Sardar Vallabhai Patel was born on 31st October 1875 and educated at Nadiad High School and the Middle Temple, London. He began his career as a barrister.
His career in government began with his election to Ahmedabad Municipal Corporation in 1917 as the Sanitation Commissioner. He extended electricity, drainage and sanitation facility to all parts of the city and conducted major educational reforms including fighting for the recognition and payment of teachers. In 1920, Patel was nominated and elected as the President of the newly formed Gujarat Pradesh Congress Committee.
Role in India’s Independence Movement:
Patel was actively involved in the Non-Cooperation, Satyagraha and Quit India movements and was at various points arrested by the British. When Gandhi was imprisoned in 1923, he led and organised the Satyagraha movement in Nagpur.
He was elected as the President of the Indian National Congress during the 1931 Karachi session, at which the Congress passed the historic Karachi Resolution.
Contribution to Constitution Making:
Patel was elected to the Constituent Assembly from Bombay on a Congress Party ticket. In the Assembly, he was an active member of the committees relating to minorities and fundamental rights. During the Committee Stages and the plenary sessions, he strongly argued against separate electorates.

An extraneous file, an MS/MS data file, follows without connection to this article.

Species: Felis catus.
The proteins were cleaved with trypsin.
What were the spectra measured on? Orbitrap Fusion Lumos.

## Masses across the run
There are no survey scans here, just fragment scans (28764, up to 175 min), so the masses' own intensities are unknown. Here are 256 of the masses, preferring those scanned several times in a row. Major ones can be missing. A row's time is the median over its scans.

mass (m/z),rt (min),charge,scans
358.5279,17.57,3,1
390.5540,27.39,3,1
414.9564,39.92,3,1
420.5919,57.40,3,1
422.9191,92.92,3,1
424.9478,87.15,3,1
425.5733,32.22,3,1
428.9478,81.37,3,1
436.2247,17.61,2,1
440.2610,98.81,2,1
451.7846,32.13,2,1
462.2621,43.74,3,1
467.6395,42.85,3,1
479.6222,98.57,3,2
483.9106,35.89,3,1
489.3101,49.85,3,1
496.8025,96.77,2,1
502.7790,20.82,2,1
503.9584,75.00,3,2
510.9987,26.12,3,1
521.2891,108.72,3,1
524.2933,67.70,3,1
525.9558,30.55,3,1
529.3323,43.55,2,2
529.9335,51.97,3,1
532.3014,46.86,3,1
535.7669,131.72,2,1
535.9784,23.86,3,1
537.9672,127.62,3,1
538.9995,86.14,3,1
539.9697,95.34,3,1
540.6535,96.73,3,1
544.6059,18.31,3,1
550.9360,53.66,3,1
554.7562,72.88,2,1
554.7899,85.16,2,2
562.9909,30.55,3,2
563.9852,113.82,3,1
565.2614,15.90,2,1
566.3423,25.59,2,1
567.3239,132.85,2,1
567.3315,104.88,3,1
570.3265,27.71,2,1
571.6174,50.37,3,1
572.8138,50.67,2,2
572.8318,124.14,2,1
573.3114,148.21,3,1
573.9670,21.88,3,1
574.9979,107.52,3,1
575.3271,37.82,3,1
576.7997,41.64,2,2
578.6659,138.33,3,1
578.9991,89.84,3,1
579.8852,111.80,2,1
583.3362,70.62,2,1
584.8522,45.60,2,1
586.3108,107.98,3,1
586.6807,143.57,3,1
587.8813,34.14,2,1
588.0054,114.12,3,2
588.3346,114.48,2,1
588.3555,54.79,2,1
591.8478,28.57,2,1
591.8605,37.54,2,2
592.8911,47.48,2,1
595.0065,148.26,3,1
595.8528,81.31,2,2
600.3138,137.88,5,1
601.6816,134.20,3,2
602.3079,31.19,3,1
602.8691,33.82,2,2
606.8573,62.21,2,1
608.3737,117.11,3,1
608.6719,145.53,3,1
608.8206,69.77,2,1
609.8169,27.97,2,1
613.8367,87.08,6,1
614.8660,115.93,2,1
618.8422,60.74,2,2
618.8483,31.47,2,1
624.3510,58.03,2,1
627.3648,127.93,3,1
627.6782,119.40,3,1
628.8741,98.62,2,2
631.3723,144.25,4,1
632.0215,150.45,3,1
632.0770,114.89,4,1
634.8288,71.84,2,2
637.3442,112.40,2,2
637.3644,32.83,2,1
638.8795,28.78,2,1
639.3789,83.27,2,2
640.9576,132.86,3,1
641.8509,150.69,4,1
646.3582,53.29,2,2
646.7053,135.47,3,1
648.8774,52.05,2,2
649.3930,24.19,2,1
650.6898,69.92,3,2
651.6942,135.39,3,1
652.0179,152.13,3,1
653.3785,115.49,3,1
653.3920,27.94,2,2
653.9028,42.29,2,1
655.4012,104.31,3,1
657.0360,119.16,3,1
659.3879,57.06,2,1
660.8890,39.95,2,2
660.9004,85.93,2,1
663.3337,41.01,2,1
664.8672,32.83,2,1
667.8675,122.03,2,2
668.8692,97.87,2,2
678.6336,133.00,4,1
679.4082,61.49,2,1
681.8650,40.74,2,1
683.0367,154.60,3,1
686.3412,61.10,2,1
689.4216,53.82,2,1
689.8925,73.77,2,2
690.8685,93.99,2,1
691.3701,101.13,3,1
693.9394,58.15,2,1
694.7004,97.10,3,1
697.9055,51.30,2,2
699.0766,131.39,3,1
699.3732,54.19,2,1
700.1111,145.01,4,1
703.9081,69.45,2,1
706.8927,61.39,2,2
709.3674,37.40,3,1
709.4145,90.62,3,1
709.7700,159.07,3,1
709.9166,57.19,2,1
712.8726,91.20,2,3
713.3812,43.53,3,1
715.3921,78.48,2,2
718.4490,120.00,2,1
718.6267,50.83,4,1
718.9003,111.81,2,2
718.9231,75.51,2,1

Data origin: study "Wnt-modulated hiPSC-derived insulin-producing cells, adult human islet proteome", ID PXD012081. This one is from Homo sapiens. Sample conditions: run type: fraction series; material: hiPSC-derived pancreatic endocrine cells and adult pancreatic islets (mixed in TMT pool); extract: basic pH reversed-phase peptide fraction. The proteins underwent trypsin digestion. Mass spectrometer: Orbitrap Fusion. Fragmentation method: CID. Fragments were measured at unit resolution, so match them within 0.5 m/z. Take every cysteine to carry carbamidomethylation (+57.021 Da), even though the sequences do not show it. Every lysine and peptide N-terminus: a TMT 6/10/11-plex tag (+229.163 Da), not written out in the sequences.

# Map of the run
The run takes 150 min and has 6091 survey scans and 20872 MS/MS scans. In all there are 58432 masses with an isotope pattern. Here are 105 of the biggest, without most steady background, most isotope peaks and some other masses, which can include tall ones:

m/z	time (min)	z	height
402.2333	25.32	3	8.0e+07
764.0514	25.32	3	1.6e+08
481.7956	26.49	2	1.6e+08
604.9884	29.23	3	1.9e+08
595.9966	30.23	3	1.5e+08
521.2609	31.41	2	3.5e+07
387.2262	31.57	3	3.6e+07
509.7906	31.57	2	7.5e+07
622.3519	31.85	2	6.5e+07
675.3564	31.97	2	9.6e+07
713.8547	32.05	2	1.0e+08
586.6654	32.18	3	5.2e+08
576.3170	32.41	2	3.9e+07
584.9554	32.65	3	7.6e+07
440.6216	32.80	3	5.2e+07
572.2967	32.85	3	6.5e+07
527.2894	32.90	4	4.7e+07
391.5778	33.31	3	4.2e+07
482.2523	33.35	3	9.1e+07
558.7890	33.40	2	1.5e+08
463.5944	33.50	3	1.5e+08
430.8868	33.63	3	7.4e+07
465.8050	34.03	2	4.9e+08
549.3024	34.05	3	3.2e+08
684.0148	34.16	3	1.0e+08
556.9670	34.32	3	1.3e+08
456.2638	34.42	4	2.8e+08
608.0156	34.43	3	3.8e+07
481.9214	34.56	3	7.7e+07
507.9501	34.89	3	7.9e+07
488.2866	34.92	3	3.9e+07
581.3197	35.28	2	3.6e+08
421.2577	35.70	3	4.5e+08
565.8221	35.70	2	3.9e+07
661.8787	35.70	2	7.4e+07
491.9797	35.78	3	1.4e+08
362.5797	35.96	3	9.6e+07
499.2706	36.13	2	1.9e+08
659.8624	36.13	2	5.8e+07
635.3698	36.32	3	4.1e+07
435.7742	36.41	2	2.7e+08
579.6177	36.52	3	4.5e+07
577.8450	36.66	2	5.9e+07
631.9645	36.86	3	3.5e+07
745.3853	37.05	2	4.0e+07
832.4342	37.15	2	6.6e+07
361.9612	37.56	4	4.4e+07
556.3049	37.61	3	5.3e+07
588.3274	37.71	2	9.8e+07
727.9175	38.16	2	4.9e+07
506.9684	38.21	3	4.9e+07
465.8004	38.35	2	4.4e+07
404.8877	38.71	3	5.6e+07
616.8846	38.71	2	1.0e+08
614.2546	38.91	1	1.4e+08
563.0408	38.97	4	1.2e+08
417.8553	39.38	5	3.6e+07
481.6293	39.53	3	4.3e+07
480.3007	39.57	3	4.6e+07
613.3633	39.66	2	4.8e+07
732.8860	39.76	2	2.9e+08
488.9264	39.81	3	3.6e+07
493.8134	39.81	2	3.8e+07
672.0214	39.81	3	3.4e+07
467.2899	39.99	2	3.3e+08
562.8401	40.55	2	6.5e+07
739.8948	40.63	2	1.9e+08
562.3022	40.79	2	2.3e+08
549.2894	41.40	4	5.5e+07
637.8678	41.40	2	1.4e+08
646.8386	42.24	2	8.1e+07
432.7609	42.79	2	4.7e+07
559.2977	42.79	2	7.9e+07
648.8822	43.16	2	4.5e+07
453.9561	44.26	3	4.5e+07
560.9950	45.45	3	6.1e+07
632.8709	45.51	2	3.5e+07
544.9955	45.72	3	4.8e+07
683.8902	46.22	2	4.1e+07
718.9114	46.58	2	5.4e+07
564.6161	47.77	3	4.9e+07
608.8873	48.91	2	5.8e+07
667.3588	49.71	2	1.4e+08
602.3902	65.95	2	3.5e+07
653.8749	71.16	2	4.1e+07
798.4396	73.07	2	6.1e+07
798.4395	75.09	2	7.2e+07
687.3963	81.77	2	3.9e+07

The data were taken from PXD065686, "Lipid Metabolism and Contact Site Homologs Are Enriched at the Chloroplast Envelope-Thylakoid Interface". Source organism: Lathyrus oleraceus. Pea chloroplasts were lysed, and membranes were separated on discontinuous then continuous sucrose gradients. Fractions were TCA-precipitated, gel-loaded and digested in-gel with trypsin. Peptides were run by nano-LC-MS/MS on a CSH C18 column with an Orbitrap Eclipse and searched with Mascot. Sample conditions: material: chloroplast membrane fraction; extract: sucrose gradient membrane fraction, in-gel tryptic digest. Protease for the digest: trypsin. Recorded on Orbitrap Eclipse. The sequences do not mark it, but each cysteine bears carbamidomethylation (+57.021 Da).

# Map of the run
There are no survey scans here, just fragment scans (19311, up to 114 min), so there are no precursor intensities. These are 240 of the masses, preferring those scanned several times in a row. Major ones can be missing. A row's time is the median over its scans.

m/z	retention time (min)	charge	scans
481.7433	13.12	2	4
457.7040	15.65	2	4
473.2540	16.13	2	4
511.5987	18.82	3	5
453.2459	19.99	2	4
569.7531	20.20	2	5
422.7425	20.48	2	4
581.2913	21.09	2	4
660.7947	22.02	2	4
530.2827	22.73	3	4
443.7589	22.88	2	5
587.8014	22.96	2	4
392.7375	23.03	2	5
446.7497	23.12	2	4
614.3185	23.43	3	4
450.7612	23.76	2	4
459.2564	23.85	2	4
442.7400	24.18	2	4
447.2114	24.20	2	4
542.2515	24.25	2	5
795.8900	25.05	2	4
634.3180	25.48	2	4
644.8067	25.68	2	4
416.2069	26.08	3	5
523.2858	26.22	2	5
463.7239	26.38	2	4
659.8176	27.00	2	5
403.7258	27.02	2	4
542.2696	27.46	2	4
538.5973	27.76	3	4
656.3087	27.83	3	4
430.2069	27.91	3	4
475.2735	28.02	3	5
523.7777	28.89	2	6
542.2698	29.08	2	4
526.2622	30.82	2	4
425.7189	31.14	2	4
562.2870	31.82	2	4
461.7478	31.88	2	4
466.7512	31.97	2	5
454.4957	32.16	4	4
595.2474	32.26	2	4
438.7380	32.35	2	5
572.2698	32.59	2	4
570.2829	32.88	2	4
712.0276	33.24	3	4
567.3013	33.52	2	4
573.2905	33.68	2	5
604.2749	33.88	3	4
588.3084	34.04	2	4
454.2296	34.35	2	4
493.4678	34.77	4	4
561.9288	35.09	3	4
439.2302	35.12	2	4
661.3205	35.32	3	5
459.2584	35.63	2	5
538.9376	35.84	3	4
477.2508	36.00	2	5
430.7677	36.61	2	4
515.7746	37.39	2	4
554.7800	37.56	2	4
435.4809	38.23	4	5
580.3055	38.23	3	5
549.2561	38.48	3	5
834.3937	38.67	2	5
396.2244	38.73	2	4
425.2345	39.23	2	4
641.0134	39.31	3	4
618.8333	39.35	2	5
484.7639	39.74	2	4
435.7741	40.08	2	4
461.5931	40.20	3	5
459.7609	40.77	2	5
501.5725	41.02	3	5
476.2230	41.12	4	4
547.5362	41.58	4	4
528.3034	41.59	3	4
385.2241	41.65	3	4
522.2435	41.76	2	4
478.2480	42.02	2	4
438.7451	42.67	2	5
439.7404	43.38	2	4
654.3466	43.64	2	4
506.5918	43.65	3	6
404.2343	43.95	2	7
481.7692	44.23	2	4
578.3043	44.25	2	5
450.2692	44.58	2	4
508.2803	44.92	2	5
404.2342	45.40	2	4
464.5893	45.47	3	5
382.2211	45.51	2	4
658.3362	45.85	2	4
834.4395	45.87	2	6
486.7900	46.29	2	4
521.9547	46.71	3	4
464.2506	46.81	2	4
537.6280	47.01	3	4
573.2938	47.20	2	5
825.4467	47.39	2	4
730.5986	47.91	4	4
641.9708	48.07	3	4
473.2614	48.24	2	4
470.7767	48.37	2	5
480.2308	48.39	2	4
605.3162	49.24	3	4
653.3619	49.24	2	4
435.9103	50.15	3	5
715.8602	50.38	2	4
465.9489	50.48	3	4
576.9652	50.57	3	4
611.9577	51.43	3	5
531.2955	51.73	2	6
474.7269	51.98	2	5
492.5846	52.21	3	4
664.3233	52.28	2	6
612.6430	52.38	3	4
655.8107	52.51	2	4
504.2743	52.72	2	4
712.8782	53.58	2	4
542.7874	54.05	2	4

During the framing of India's Constitution, he was the Home and Information and Broadcasting Minister in the Interim Government and played a critical role in negotiating with and integrating the 565 princely states into the Union of India. As the first Home Minister and Deputy Prime Minister of India, he organized relief efforts for refugees. He held the post of Minister for States after July 1947 and Minister of Home and States after 1948.
Patel passed away on 15th December 1950.
- Chairman, Sub- Committee on Minority Problems affecting East Punjab and West Bengal;
- Member, Advisory Committee;
- Member, Provincial Constitution Committee;
- Member, Steering Committee; and
- Member, States Committee.
Patel staunchly opposed having separate electorates, on the grounds that it would it cause division amoung Indian citizens.